NEW DELHI: Army Chief General MM Naravane held talks with Commander of US Special Operations Command General Richard D Clarke on Thursday, focussing on various key aspects of bilateral defence and security cooperation.
General Clarke is on a three-day visit to India. “General Richard D. Clarke, Commander United States Special Operations Command #USSOCOM called on General MM Naravane #COAS and discussed issues of mutual interest,” the Army said in a tweet.
General Richard D. Clarke, Commander United States Special Operations Command #USSOCOM called on General MM Naravane #COAS and discussed issues of mutual interest.#DefenceCooperation pic.twitter.com/YeLhGUxCkg
— ADG PI – INDIAN ARMY (@adgpi) July 29, 2021
Officials said various dimensions of bilateral defence cooperation, including ways to further deepen it, figured in the talks. It is understood that General Naravane and General Clarke also briefly deliberated on the evolving situation in Afghanistan.
Before meeting General Naravane, the US official laid a wreath at the National War Memorial. “The visit will enhance defence cooperation and military ties between the two nations,” the Army said.
Separately, General Naravane also held a telephonic conversation with Lieutenant General Charalampos Lalousis, Chief of Hellenic Army General Staff, focussing on defence cooperation between India and Greece.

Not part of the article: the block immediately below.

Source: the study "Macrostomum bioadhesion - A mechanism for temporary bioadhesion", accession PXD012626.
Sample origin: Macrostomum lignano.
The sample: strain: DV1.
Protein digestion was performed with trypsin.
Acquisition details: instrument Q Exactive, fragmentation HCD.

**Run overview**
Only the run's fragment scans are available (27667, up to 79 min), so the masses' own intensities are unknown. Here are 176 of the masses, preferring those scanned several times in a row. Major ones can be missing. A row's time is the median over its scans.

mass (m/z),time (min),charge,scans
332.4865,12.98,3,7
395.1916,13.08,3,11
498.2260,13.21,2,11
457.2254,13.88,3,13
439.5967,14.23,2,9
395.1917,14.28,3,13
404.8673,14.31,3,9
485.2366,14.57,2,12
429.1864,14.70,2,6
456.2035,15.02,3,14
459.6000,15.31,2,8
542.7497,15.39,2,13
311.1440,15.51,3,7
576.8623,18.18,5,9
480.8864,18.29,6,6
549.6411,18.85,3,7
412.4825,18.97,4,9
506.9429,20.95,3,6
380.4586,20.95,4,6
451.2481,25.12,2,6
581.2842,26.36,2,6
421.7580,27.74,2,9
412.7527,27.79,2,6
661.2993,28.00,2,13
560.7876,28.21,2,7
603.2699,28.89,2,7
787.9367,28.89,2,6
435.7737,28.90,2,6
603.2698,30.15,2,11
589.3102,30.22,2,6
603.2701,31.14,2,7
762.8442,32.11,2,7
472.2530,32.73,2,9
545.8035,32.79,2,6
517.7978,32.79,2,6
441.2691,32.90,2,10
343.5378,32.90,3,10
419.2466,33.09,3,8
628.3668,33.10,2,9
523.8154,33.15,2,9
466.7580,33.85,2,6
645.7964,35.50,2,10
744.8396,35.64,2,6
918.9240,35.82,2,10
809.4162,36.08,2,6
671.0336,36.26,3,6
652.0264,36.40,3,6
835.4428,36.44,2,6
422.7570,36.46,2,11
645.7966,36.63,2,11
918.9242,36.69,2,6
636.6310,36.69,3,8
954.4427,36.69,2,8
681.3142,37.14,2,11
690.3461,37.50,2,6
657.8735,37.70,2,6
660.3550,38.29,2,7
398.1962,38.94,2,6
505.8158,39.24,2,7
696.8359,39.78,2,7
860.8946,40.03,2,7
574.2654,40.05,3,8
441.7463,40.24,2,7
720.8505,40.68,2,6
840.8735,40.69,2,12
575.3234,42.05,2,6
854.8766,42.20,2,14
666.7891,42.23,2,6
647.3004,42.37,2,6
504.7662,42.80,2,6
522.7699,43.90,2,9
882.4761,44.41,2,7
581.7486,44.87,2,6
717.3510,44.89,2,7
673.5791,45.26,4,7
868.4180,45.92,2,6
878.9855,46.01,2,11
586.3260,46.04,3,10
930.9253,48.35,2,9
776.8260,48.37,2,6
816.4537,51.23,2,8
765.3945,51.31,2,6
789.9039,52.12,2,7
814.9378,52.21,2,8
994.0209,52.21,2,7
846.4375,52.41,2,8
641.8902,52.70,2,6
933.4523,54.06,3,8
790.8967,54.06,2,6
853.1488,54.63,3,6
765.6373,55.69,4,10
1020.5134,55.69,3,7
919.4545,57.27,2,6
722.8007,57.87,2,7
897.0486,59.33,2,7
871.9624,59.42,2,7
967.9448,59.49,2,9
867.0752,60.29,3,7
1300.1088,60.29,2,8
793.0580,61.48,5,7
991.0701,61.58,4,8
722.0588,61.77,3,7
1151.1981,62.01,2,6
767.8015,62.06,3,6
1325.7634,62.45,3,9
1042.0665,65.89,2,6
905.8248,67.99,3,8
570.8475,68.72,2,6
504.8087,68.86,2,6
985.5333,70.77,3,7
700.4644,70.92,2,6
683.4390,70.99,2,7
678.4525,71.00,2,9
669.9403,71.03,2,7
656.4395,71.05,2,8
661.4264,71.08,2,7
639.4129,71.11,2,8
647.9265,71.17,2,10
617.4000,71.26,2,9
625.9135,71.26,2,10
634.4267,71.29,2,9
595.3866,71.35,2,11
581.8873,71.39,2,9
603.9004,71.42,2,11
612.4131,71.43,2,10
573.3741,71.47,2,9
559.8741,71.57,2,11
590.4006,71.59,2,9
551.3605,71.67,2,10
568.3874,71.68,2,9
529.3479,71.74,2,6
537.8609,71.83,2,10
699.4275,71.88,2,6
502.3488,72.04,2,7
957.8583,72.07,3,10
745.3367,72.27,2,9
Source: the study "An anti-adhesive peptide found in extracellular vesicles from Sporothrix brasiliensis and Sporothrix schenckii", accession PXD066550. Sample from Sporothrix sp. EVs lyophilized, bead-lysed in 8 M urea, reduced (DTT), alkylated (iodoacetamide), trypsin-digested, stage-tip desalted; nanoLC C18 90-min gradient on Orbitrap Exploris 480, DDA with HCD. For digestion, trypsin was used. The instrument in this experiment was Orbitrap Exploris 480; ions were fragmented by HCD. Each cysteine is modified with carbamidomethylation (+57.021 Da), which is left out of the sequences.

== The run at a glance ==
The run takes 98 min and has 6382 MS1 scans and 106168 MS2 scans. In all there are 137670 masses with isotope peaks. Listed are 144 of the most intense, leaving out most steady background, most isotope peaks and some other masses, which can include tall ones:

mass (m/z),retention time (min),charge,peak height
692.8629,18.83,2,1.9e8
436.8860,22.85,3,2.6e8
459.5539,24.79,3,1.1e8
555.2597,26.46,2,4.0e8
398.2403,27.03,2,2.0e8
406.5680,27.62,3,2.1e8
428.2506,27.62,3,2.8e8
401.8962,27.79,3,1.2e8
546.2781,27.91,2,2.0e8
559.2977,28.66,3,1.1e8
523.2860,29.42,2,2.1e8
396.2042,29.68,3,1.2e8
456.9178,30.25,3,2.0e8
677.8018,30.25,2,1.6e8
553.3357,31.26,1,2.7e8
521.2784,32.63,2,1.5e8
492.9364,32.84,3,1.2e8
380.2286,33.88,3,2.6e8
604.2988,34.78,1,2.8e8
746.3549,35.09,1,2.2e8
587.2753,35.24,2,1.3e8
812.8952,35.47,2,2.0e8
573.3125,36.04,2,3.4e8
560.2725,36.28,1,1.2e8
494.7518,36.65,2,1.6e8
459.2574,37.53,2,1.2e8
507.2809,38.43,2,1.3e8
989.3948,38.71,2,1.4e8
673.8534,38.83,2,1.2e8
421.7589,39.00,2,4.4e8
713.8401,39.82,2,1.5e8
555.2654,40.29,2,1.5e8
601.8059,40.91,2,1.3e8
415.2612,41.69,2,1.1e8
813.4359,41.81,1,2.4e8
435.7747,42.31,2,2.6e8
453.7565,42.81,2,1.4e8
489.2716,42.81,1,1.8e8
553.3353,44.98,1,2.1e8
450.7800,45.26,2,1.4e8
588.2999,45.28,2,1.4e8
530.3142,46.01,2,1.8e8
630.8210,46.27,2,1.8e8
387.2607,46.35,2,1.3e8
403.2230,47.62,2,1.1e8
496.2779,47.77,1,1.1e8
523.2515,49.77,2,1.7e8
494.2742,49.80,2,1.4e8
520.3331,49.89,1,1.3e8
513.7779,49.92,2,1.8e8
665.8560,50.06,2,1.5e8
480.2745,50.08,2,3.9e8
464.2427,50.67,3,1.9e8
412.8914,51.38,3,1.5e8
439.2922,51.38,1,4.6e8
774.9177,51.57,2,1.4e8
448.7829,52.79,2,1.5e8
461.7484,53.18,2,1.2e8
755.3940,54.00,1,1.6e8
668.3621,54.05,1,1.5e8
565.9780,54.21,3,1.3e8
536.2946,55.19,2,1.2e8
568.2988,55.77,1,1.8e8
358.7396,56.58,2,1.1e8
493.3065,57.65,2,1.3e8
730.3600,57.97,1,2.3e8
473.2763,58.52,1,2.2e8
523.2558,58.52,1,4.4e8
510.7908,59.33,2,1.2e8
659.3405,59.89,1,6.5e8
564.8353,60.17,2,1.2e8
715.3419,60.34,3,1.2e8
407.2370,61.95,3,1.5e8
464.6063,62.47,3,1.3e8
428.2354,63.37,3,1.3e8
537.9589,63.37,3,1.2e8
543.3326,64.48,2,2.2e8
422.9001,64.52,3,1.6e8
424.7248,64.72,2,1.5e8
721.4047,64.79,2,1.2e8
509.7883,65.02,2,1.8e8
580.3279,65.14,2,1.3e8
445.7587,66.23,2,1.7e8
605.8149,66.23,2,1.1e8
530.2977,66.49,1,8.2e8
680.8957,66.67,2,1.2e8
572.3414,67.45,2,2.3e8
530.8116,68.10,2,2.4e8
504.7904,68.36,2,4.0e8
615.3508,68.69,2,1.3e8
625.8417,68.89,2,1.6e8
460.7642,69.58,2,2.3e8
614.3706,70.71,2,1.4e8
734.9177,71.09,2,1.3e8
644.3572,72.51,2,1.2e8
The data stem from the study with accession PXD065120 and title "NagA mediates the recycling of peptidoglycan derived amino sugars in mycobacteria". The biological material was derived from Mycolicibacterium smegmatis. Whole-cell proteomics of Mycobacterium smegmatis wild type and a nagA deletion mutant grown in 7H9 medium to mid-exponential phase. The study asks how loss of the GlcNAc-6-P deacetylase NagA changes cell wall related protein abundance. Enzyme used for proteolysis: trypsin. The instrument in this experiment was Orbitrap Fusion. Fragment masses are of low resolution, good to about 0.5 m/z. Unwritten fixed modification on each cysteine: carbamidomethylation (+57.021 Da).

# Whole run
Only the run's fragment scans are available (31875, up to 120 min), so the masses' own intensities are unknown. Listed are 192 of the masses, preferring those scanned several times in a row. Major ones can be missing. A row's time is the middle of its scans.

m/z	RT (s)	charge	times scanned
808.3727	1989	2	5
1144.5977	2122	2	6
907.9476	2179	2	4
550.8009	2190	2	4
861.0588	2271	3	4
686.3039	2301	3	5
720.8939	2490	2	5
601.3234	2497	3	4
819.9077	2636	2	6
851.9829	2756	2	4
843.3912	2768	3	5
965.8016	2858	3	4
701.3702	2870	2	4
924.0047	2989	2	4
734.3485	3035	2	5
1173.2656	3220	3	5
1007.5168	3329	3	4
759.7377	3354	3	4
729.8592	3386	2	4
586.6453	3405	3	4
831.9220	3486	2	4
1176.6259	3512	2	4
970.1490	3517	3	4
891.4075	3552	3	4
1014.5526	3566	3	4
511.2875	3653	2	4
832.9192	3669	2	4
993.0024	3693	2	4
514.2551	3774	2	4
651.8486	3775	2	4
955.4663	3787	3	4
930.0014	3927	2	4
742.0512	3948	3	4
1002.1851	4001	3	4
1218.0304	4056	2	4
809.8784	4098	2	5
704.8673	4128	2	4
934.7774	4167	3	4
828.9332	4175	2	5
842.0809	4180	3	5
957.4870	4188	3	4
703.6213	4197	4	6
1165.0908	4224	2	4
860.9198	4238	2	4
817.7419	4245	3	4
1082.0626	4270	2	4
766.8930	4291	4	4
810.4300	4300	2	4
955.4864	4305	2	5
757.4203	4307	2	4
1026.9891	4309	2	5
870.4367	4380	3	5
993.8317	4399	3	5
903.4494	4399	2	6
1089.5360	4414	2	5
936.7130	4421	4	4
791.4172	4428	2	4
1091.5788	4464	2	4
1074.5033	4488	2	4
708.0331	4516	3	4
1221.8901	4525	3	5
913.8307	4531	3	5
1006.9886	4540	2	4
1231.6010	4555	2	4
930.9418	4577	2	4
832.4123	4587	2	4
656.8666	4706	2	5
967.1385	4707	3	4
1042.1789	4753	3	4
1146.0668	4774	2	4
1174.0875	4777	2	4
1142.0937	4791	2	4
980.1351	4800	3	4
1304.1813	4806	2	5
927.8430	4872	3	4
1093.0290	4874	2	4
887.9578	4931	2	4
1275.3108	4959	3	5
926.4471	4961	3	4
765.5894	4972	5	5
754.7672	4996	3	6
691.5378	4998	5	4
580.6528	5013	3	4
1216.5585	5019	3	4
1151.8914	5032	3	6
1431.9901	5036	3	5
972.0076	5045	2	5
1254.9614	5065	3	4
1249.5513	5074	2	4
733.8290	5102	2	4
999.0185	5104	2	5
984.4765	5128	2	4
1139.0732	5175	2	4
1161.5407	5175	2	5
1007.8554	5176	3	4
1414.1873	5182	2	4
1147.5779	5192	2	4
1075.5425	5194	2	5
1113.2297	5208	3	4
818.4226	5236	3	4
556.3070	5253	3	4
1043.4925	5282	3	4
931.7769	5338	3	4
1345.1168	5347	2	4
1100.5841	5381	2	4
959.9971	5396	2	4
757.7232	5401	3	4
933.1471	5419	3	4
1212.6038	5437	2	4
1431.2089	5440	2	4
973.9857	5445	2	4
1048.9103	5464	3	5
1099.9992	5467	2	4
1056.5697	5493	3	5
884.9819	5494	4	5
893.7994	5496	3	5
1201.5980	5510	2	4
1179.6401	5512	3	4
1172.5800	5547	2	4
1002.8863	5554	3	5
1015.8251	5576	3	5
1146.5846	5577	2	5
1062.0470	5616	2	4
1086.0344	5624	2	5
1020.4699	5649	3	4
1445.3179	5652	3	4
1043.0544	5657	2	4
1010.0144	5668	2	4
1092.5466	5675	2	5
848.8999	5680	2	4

The Indo-US defence ties have been on an upswing in the last few years. In October last year, India and the United States sealed the Basic Exchange and Cooperation Agreement (BECA) to further boost the bilateral defence ties.
The pact provides for sharing of high-end military technology, logistics and geospatial maps between the two countries.
The firming up of the BECA came two years after the two countries signed another pact called COMCASA (Communications Compatibility and Security Agreement) that provides for interoperability between the two militaries and the sale of high-end technology by the US to India.
In June 2016, the US designated India as a “Major Defence Partner”, intending to elevate defence trade and technology sharing with the country to a level commensurate with that of its closest allies and partners.
The two countries had also inked the Logistics Exchange Memorandum of Agreement (LEMOA) in 2016 that allows their militaries to use each other’s bases for repair and replenishment of supplies as well as provides for deeper cooperation.